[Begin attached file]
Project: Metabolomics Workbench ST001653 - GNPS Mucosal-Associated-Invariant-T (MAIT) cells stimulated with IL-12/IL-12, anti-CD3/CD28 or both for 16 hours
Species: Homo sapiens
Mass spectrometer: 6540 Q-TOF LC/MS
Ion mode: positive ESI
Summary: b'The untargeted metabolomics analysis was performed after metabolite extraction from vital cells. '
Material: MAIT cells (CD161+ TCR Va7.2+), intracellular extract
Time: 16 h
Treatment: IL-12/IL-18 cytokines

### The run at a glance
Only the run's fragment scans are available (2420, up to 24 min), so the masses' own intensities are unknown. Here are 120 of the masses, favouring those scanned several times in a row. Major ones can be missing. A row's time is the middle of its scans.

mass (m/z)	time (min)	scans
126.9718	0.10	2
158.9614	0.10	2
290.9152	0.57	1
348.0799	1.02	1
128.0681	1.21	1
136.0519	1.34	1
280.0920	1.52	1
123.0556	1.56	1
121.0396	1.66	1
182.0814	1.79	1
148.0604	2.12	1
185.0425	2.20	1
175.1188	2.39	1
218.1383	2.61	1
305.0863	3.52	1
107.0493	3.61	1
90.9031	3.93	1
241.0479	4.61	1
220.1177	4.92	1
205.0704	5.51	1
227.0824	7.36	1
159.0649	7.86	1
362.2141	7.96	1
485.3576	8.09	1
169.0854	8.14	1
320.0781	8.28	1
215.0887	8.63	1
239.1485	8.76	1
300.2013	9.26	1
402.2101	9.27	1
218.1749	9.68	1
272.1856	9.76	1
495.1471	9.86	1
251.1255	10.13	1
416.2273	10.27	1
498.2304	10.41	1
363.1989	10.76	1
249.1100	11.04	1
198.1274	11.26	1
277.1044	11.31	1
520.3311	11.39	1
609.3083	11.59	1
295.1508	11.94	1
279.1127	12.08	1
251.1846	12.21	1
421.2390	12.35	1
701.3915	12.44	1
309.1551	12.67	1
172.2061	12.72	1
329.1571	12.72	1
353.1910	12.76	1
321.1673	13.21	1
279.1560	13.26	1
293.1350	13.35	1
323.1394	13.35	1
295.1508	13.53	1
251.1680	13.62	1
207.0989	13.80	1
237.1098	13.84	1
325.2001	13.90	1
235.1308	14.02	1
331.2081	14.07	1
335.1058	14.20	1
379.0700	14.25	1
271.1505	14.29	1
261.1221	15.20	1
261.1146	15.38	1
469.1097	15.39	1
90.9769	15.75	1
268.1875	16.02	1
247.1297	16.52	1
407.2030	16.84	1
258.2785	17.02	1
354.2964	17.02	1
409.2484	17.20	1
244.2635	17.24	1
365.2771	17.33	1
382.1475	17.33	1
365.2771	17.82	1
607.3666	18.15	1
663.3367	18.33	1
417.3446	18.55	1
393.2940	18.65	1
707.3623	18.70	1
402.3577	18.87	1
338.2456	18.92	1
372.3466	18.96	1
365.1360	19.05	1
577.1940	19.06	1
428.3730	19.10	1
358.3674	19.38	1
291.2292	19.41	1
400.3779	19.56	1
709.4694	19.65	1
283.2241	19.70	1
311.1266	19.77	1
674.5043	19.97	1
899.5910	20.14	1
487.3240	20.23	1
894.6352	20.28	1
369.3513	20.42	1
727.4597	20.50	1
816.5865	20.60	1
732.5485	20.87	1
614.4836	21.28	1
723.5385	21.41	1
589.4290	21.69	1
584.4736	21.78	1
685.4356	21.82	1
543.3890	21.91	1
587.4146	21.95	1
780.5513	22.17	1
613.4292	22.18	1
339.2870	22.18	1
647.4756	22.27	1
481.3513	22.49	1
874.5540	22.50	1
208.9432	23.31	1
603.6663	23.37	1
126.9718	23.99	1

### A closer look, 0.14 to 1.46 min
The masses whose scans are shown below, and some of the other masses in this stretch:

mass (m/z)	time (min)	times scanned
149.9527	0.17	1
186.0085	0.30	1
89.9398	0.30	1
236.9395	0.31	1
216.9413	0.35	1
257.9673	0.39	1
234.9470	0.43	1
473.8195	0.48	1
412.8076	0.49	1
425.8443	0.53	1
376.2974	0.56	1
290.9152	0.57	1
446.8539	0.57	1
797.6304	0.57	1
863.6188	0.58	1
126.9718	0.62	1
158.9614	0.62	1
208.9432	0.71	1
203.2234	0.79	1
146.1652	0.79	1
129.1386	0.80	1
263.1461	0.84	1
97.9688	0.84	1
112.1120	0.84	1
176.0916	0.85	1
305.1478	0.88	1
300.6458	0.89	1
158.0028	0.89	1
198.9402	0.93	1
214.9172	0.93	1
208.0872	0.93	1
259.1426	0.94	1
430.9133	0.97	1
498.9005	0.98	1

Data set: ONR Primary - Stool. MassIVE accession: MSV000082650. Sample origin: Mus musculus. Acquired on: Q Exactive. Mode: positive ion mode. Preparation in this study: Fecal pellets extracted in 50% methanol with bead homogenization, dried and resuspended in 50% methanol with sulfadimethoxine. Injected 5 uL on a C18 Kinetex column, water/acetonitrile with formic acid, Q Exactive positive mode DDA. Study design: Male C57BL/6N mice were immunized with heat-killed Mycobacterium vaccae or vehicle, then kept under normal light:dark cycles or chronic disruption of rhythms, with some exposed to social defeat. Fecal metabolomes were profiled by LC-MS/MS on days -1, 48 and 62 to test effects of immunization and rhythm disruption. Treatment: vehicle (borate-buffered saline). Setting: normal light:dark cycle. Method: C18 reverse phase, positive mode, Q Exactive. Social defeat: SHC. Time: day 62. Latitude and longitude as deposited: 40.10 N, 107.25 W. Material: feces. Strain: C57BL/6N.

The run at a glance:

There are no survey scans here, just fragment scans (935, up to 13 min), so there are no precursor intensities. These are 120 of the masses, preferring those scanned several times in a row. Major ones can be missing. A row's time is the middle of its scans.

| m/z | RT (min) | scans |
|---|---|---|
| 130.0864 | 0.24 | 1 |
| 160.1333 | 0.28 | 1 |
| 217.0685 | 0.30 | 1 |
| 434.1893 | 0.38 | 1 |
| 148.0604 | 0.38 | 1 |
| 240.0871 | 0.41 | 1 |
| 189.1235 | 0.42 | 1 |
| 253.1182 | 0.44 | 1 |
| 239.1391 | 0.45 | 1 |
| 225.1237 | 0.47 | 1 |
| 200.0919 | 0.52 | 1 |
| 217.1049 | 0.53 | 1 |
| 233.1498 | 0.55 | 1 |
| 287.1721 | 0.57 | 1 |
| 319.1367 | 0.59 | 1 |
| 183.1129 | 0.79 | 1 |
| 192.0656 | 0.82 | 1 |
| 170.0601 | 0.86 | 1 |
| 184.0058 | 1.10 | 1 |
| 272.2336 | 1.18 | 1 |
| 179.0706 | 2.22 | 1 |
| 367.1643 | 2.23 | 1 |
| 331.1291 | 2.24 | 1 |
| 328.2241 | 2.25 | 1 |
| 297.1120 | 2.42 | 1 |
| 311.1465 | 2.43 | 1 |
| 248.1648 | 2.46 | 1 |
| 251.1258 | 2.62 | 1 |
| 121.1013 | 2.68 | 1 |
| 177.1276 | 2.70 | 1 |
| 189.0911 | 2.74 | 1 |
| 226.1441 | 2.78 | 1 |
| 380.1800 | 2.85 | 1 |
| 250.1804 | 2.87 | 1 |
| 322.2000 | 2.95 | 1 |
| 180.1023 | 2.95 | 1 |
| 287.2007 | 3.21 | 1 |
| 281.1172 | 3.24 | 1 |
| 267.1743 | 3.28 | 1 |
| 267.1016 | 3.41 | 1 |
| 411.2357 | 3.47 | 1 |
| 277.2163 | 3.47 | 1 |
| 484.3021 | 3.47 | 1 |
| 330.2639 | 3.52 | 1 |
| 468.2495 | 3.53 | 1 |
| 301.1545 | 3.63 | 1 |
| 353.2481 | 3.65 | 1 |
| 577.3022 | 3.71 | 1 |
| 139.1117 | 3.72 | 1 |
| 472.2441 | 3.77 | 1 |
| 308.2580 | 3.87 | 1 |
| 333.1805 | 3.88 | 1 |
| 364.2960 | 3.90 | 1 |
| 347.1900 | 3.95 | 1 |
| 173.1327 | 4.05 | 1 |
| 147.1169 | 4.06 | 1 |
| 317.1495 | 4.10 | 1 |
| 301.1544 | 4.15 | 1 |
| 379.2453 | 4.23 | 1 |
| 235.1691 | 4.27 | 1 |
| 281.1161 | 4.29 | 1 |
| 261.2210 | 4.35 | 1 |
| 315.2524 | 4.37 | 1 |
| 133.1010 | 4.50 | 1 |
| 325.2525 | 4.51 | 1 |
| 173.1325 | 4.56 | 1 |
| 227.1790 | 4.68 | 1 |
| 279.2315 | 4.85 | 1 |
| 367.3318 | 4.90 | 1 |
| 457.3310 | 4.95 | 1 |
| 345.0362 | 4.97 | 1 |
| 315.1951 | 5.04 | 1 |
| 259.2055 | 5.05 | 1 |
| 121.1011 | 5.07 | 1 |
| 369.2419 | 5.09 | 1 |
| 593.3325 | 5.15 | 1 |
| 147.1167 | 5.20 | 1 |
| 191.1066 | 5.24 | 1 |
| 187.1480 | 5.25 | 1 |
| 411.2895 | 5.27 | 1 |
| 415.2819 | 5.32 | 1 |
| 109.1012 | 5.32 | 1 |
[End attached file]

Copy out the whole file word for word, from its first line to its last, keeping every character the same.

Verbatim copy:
Project: Metabolomics Workbench ST001653 - GNPS Mucosal-Associated-Invariant-T (MAIT) cells stimulated with IL-12/IL-12, anti-CD3/CD28 or both for 16 hours
Species: Homo sapiens
Mass spectrometer: 6540 Q-TOF LC/MS
Ion mode: positive ESI
Summary: b'The untargeted metabolomics analysis was performed after metabolite extraction from vital cells. '
Material: MAIT cells (CD161+ TCR Va7.2+), intracellular extract
Time: 16 h
Treatment: IL-12/IL-18 cytokines

### The run at a glance
Only the run's fragment scans are available (2420, up to 24 min), so the masses' own intensities are unknown. Here are 120 of the masses, favouring those scanned several times in a row. Major ones can be missing. A row's time is the middle of its scans.

mass (m/z)	time (min)	scans
126.9718	0.10	2
158.9614	0.10	2
290.9152	0.57	1
348.0799	1.02	1
128.0681	1.21	1
136.0519	1.34	1
280.0920	1.52	1
123.0556	1.56	1
121.0396	1.66	1
182.0814	1.79	1
148.0604	2.12	1
185.0425	2.20	1
175.1188	2.39	1
218.1383	2.61	1
305.0863	3.52	1
107.0493	3.61	1
90.9031	3.93	1
241.0479	4.61	1
220.1177	4.92	1
205.0704	5.51	1
227.0824	7.36	1
159.0649	7.86	1
362.2141	7.96	1
485.3576	8.09	1
169.0854	8.14	1
320.0781	8.28	1
215.0887	8.63	1
239.1485	8.76	1
300.2013	9.26	1
402.2101	9.27	1
218.1749	9.68	1
272.1856	9.76	1
495.1471	9.86	1
251.1255	10.13	1
416.2273	10.27	1
498.2304	10.41	1
363.1989	10.76	1
249.1100	11.04	1
198.1274	11.26	1
277.1044	11.31	1
520.3311	11.39	1
609.3083	11.59	1
295.1508	11.94	1
279.1127	12.08	1
251.1846	12.21	1
421.2390	12.35	1
701.3915	12.44	1
309.1551	12.67	1
172.2061	12.72	1
329.1571	12.72	1
353.1910	12.76	1
321.1673	13.21	1
279.1560	13.26	1
293.1350	13.35	1
323.1394	13.35	1
295.1508	13.53	1
251.1680	13.62	1
207.0989	13.80	1
237.1098	13.84	1
325.2001	13.90	1
235.1308	14.02	1
331.2081	14.07	1
335.1058	14.20	1
379.0700	14.25	1
271.1505	14.29	1
261.1221	15.20	1
261.1146	15.38	1
469.1097	15.39	1
90.9769	15.75	1
268.1875	16.02	1
247.1297	16.52	1
407.2030	16.84	1
258.2785	17.02	1
354.2964	17.02	1
409.2484	17.20	1
244.2635	17.24	1
365.2771	17.33	1
382.1475	17.33	1
365.2771	17.82	1
607.3666	18.15	1
663.3367	18.33	1
417.3446	18.55	1
393.2940	18.65	1
707.3623	18.70	1
402.3577	18.87	1
338.2456	18.92	1
372.3466	18.96	1
365.1360	19.05	1
577.1940	19.06	1
428.3730	19.10	1
358.3674	19.38	1
291.2292	19.41	1
400.3779	19.56	1
709.4694	19.65	1
283.2241	19.70	1
311.1266	19.77	1
674.5043	19.97	1
899.5910	20.14	1
487.3240	20.23	1
894.6352	20.28	1
369.3513	20.42	1
727.4597	20.50	1
816.5865	20.60	1
732.5485	20.87	1
614.4836	21.28	1
723.5385	21.41	1
589.4290	21.69	1
584.4736	21.78	1
685.4356	21.82	1
543.3890	21.91	1
587.4146	21.95	1
780.5513	22.17	1
613.4292	22.18	1
339.2870	22.18	1
647.4756	22.27	1
481.3513	22.49	1
874.5540	22.50	1
208.9432	23.31	1
603.6663	23.37	1
126.9718	23.99	1

### A closer look, 0.14 to 1.46 min
The masses whose scans are shown below, and some of the other masses in this stretch:

mass (m/z)	time (min)	times scanned
149.9527	0.17	1
186.0085	0.30	1
89.9398	0.30	1
236.9395	0.31	1
216.9413	0.35	1
257.9673	0.39	1
234.9470	0.43	1
473.8195	0.48	1
412.8076	0.49	1
425.8443	0.53	1
376.2974	0.56	1
290.9152	0.57	1
446.8539	0.57	1
797.6304	0.57	1
863.6188	0.58	1
126.9718	0.62	1
158.9614	0.62	1
208.9432	0.71	1
203.2234	0.79	1
146.1652	0.79	1
129.1386	0.80	1
263.1461	0.84	1
97.9688	0.84	1
112.1120	0.84	1
176.0916	0.85	1
305.1478	0.88	1
300.6458	0.89	1
158.0028	0.89	1
198.9402	0.93	1
214.9172	0.93	1
208.0872	0.93	1
259.1426	0.94	1
430.9133	0.97	1
498.9005	0.98	1

Data set: ONR Primary - Stool. MassIVE accession: MSV000082650. Sample origin: Mus musculus. Acquired on: Q Exactive. Mode: positive ion mode. Preparation in this study: Fecal pellets extracted in 50% methanol with bead homogenization, dried and resuspended in 50% methanol with sulfadimethoxine. Injected 5 uL on a C18 Kinetex column, water/acetonitrile with formic acid, Q Exactive positive mode DDA. Study design: Male C57BL/6N mice were immunized with heat-killed Mycobacterium vaccae or vehicle, then kept under normal light:dark cycles or chronic disruption of rhythms, with some exposed to social defeat. Fecal metabolomes were profiled by LC-MS/MS on days -1, 48 and 62 to test effects of immunization and rhythm disruption. Treatment: vehicle (borate-buffered saline). Setting: normal light:dark cycle. Method: C18 reverse phase, positive mode, Q Exactive. Social defeat: SHC. Time: day 62. Latitude and longitude as deposited: 40.10 N, 107.25 W. Material: feces. Strain: C57BL/6N.

The run at a glance:

There are no survey scans here, just fragment scans (935, up to 13 min), so there are no precursor intensities. These are 120 of the masses, preferring those scanned several times in a row. Major ones can be missing. A row's time is the middle of its scans.

| m/z | RT (min) | scans |
|---|---|---|
| 130.0864 | 0.24 | 1 |
| 160.1333 | 0.28 | 1 |
| 217.0685 | 0.30 | 1 |
| 434.1893 | 0.38 | 1 |
| 148.0604 | 0.38 | 1 |
| 240.0871 | 0.41 | 1 |
| 189.1235 | 0.42 | 1 |
| 253.1182 | 0.44 | 1 |
| 239.1391 | 0.45 | 1 |
| 225.1237 | 0.47 | 1 |
| 200.0919 | 0.52 | 1 |
| 217.1049 | 0.53 | 1 |
| 233.1498 | 0.55 | 1 |
| 287.1721 | 0.57 | 1 |
| 319.1367 | 0.59 | 1 |
| 183.1129 | 0.79 | 1 |
| 192.0656 | 0.82 | 1 |
| 170.0601 | 0.86 | 1 |
| 184.0058 | 1.10 | 1 |
| 272.2336 | 1.18 | 1 |
| 179.0706 | 2.22 | 1 |
| 367.1643 | 2.23 | 1 |
| 331.1291 | 2.24 | 1 |
| 328.2241 | 2.25 | 1 |
| 297.1120 | 2.42 | 1 |
| 311.1465 | 2.43 | 1 |
| 248.1648 | 2.46 | 1 |
| 251.1258 | 2.62 | 1 |
| 121.1013 | 2.68 | 1 |
| 177.1276 | 2.70 | 1 |
| 189.0911 | 2.74 | 1 |
| 226.1441 | 2.78 | 1 |
| 380.1800 | 2.85 | 1 |
| 250.1804 | 2.87 | 1 |
| 322.2000 | 2.95 | 1 |
| 180.1023 | 2.95 | 1 |
| 287.2007 | 3.21 | 1 |
| 281.1172 | 3.24 | 1 |
| 267.1743 | 3.28 | 1 |
| 267.1016 | 3.41 | 1 |
| 411.2357 | 3.47 | 1 |
| 277.2163 | 3.47 | 1 |
| 484.3021 | 3.47 | 1 |
| 330.2639 | 3.52 | 1 |
| 468.2495 | 3.53 | 1 |
| 301.1545 | 3.63 | 1 |
| 353.2481 | 3.65 | 1 |
| 577.3022 | 3.71 | 1 |
| 139.1117 | 3.72 | 1 |
| 472.2441 | 3.77 | 1 |
| 308.2580 | 3.87 | 1 |
| 333.1805 | 3.88 | 1 |
| 364.2960 | 3.90 | 1 |
| 347.1900 | 3.95 | 1 |
| 173.1327 | 4.05 | 1 |
| 147.1169 | 4.06 | 1 |
| 317.1495 | 4.10 | 1 |
| 301.1544 | 4.15 | 1 |
| 379.2453 | 4.23 | 1 |
| 235.1691 | 4.27 | 1 |
| 281.1161 | 4.29 | 1 |
| 261.2210 | 4.35 | 1 |
| 315.2524 | 4.37 | 1 |
| 133.1010 | 4.50 | 1 |
| 325.2525 | 4.51 | 1 |
| 173.1325 | 4.56 | 1 |
| 227.1790 | 4.68 | 1 |
| 279.2315 | 4.85 | 1 |
| 367.3318 | 4.90 | 1 |
| 457.3310 | 4.95 | 1 |
| 345.0362 | 4.97 | 1 |
| 315.1951 | 5.04 | 1 |
| 259.2055 | 5.05 | 1 |
| 121.1011 | 5.07 | 1 |
| 369.2419 | 5.09 | 1 |
| 593.3325 | 5.15 | 1 |
| 147.1167 | 5.20 | 1 |
| 191.1066 | 5.24 | 1 |
| 187.1480 | 5.25 | 1 |
| 411.2895 | 5.27 | 1 |
| 415.2819 | 5.32 | 1 |
| 109.1012 | 5.32 | 1 |